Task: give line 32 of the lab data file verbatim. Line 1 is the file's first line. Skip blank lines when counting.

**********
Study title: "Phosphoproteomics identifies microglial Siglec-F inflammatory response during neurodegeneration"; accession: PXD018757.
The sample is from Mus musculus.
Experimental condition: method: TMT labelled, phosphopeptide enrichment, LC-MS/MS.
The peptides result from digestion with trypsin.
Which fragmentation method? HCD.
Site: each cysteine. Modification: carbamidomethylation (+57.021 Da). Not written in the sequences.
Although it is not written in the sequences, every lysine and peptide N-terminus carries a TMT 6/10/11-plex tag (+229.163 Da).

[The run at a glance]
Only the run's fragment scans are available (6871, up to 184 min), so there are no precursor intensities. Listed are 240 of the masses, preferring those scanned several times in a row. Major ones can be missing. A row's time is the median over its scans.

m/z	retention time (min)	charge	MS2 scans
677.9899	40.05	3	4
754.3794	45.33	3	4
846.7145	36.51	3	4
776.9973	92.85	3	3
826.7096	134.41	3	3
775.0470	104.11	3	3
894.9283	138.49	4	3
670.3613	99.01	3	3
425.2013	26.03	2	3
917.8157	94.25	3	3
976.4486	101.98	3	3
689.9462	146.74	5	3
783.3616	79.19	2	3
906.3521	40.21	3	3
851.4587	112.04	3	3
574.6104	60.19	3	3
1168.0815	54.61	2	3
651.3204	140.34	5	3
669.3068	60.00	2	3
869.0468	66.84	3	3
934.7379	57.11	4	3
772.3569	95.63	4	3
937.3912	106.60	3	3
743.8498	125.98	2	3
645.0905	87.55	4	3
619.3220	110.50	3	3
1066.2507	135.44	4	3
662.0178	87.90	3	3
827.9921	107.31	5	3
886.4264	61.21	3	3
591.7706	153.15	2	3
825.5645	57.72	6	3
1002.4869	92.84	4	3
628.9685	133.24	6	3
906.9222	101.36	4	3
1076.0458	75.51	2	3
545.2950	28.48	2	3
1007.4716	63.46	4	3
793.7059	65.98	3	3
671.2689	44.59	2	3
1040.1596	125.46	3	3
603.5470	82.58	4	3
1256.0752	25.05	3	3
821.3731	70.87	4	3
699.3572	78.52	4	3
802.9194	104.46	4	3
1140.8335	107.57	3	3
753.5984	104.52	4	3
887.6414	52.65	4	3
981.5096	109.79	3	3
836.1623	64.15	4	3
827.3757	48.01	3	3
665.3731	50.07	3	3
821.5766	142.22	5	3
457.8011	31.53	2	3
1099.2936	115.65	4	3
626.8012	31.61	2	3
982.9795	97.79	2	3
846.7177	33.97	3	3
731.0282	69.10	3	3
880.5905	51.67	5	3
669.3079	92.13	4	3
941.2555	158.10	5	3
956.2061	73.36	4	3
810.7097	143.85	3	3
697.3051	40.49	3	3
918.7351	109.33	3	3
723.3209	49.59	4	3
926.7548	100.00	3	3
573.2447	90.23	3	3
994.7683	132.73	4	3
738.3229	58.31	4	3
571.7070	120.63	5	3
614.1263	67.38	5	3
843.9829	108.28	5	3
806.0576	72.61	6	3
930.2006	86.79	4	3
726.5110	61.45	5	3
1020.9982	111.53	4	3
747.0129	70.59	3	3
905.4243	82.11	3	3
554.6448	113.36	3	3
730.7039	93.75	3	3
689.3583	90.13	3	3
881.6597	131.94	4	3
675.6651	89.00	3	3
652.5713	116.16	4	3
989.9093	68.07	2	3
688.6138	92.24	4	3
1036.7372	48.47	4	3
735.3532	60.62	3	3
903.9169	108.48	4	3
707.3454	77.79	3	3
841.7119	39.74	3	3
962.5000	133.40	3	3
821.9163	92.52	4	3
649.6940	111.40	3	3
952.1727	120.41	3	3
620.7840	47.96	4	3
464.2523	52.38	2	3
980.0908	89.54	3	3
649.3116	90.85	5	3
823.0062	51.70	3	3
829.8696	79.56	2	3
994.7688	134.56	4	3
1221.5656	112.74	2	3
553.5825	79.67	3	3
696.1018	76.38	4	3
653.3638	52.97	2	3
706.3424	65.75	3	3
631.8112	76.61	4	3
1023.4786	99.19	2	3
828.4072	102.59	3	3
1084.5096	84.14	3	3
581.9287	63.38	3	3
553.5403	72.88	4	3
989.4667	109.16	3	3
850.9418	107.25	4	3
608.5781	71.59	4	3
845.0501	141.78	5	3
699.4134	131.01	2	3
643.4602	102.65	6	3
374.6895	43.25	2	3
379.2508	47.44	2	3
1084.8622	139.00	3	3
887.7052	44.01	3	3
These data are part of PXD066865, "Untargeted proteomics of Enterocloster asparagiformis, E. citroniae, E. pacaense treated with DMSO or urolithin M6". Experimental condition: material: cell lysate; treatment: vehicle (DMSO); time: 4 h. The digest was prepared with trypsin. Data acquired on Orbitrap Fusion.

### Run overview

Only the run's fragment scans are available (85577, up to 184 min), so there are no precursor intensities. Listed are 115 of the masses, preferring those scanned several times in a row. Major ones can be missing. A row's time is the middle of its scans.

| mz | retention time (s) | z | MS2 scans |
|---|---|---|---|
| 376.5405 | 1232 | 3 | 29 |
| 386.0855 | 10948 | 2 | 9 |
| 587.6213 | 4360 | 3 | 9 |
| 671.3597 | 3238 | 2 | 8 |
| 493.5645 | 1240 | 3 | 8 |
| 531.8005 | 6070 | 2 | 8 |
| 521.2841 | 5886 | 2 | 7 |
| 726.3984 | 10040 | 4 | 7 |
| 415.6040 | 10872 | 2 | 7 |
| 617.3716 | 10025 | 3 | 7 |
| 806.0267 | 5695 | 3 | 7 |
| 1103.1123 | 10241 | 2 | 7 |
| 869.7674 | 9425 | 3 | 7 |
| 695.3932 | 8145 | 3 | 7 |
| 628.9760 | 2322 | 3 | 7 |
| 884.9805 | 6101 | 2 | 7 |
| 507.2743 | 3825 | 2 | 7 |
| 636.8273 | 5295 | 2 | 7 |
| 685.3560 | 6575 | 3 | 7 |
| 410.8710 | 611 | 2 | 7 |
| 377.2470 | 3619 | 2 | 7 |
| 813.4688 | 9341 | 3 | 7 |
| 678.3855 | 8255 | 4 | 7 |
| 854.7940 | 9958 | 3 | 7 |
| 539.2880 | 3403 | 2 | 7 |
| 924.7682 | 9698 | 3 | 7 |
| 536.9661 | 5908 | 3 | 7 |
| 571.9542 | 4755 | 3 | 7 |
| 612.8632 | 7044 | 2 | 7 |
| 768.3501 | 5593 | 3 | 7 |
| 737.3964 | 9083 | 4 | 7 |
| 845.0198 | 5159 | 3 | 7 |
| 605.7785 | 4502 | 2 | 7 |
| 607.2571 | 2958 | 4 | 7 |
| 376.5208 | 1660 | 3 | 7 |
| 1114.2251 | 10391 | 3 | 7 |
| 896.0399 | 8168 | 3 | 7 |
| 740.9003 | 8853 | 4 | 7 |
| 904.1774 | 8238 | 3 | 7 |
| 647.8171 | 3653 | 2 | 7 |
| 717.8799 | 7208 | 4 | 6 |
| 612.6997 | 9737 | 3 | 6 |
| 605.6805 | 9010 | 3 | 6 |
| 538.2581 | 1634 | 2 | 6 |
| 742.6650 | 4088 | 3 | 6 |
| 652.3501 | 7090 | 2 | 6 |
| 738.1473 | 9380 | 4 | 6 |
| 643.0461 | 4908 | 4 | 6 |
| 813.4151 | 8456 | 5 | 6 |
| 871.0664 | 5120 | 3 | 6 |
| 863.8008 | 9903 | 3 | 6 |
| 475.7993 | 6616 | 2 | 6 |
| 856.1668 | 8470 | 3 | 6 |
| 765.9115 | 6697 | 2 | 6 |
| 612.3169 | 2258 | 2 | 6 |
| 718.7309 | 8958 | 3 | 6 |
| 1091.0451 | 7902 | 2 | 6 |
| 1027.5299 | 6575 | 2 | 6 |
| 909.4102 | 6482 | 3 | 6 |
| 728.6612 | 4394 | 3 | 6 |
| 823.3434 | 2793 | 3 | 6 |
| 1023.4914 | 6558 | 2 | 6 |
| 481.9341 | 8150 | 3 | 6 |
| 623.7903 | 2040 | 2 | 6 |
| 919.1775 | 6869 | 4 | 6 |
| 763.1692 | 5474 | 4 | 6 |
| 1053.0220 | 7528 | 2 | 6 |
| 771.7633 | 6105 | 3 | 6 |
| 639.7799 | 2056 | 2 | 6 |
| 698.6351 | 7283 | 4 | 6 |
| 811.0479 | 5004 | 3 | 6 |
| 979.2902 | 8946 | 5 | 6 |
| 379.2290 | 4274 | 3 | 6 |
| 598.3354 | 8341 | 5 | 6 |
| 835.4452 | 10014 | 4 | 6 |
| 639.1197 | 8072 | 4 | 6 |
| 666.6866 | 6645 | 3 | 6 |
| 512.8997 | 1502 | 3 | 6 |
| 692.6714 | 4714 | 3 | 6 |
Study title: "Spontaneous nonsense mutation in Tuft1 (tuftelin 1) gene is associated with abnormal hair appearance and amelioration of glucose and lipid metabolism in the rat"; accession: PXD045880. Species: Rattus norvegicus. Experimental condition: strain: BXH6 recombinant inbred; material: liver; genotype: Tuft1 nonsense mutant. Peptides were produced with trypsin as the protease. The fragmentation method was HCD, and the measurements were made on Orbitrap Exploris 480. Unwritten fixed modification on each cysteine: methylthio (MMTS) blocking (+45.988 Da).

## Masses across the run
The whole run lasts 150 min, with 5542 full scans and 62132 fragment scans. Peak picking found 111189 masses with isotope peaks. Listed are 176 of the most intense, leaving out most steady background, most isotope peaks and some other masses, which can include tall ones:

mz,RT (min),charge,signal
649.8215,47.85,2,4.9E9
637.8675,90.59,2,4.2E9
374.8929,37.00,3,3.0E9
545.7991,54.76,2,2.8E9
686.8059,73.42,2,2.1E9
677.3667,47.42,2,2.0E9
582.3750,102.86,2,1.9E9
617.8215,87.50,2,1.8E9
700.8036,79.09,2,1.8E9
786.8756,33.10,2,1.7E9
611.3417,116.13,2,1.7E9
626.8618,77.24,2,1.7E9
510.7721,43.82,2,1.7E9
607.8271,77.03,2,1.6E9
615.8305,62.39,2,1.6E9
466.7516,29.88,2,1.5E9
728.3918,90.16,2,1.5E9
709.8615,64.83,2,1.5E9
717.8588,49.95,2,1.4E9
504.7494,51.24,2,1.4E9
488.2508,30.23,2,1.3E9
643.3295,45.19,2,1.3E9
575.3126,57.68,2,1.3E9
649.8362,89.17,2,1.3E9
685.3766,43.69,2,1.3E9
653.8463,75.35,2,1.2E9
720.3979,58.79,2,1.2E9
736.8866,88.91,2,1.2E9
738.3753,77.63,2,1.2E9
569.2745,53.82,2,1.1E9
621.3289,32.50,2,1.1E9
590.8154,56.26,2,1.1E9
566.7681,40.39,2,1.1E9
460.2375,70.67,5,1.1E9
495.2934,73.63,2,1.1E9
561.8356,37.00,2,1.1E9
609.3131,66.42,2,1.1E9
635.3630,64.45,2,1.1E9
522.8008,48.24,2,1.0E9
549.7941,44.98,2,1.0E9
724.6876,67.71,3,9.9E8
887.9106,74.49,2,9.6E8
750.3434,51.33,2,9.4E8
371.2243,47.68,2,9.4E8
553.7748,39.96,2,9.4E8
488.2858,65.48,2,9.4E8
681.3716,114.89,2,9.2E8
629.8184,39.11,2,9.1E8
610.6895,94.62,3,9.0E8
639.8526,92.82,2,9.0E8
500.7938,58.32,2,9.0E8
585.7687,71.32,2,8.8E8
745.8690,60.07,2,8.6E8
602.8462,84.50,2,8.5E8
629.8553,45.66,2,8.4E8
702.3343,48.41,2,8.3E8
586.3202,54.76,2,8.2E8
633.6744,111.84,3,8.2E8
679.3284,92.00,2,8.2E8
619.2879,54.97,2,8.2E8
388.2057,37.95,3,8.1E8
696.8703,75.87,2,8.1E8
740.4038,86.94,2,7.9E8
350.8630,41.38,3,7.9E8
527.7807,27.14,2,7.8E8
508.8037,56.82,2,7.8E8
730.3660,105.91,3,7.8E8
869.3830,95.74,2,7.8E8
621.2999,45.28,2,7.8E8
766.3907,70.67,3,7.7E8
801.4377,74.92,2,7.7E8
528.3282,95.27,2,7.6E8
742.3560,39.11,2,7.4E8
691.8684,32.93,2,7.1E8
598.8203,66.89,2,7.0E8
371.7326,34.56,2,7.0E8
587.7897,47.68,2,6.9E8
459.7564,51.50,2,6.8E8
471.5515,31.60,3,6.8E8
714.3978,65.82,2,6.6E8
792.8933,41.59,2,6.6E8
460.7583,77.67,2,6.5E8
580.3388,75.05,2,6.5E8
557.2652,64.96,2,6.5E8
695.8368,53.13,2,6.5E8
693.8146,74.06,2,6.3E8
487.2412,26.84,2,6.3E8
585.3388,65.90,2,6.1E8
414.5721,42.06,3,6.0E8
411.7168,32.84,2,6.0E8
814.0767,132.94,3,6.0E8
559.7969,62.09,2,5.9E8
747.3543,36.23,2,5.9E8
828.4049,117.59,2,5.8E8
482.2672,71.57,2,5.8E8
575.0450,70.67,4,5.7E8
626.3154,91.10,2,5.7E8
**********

772.3569	95.63	4	3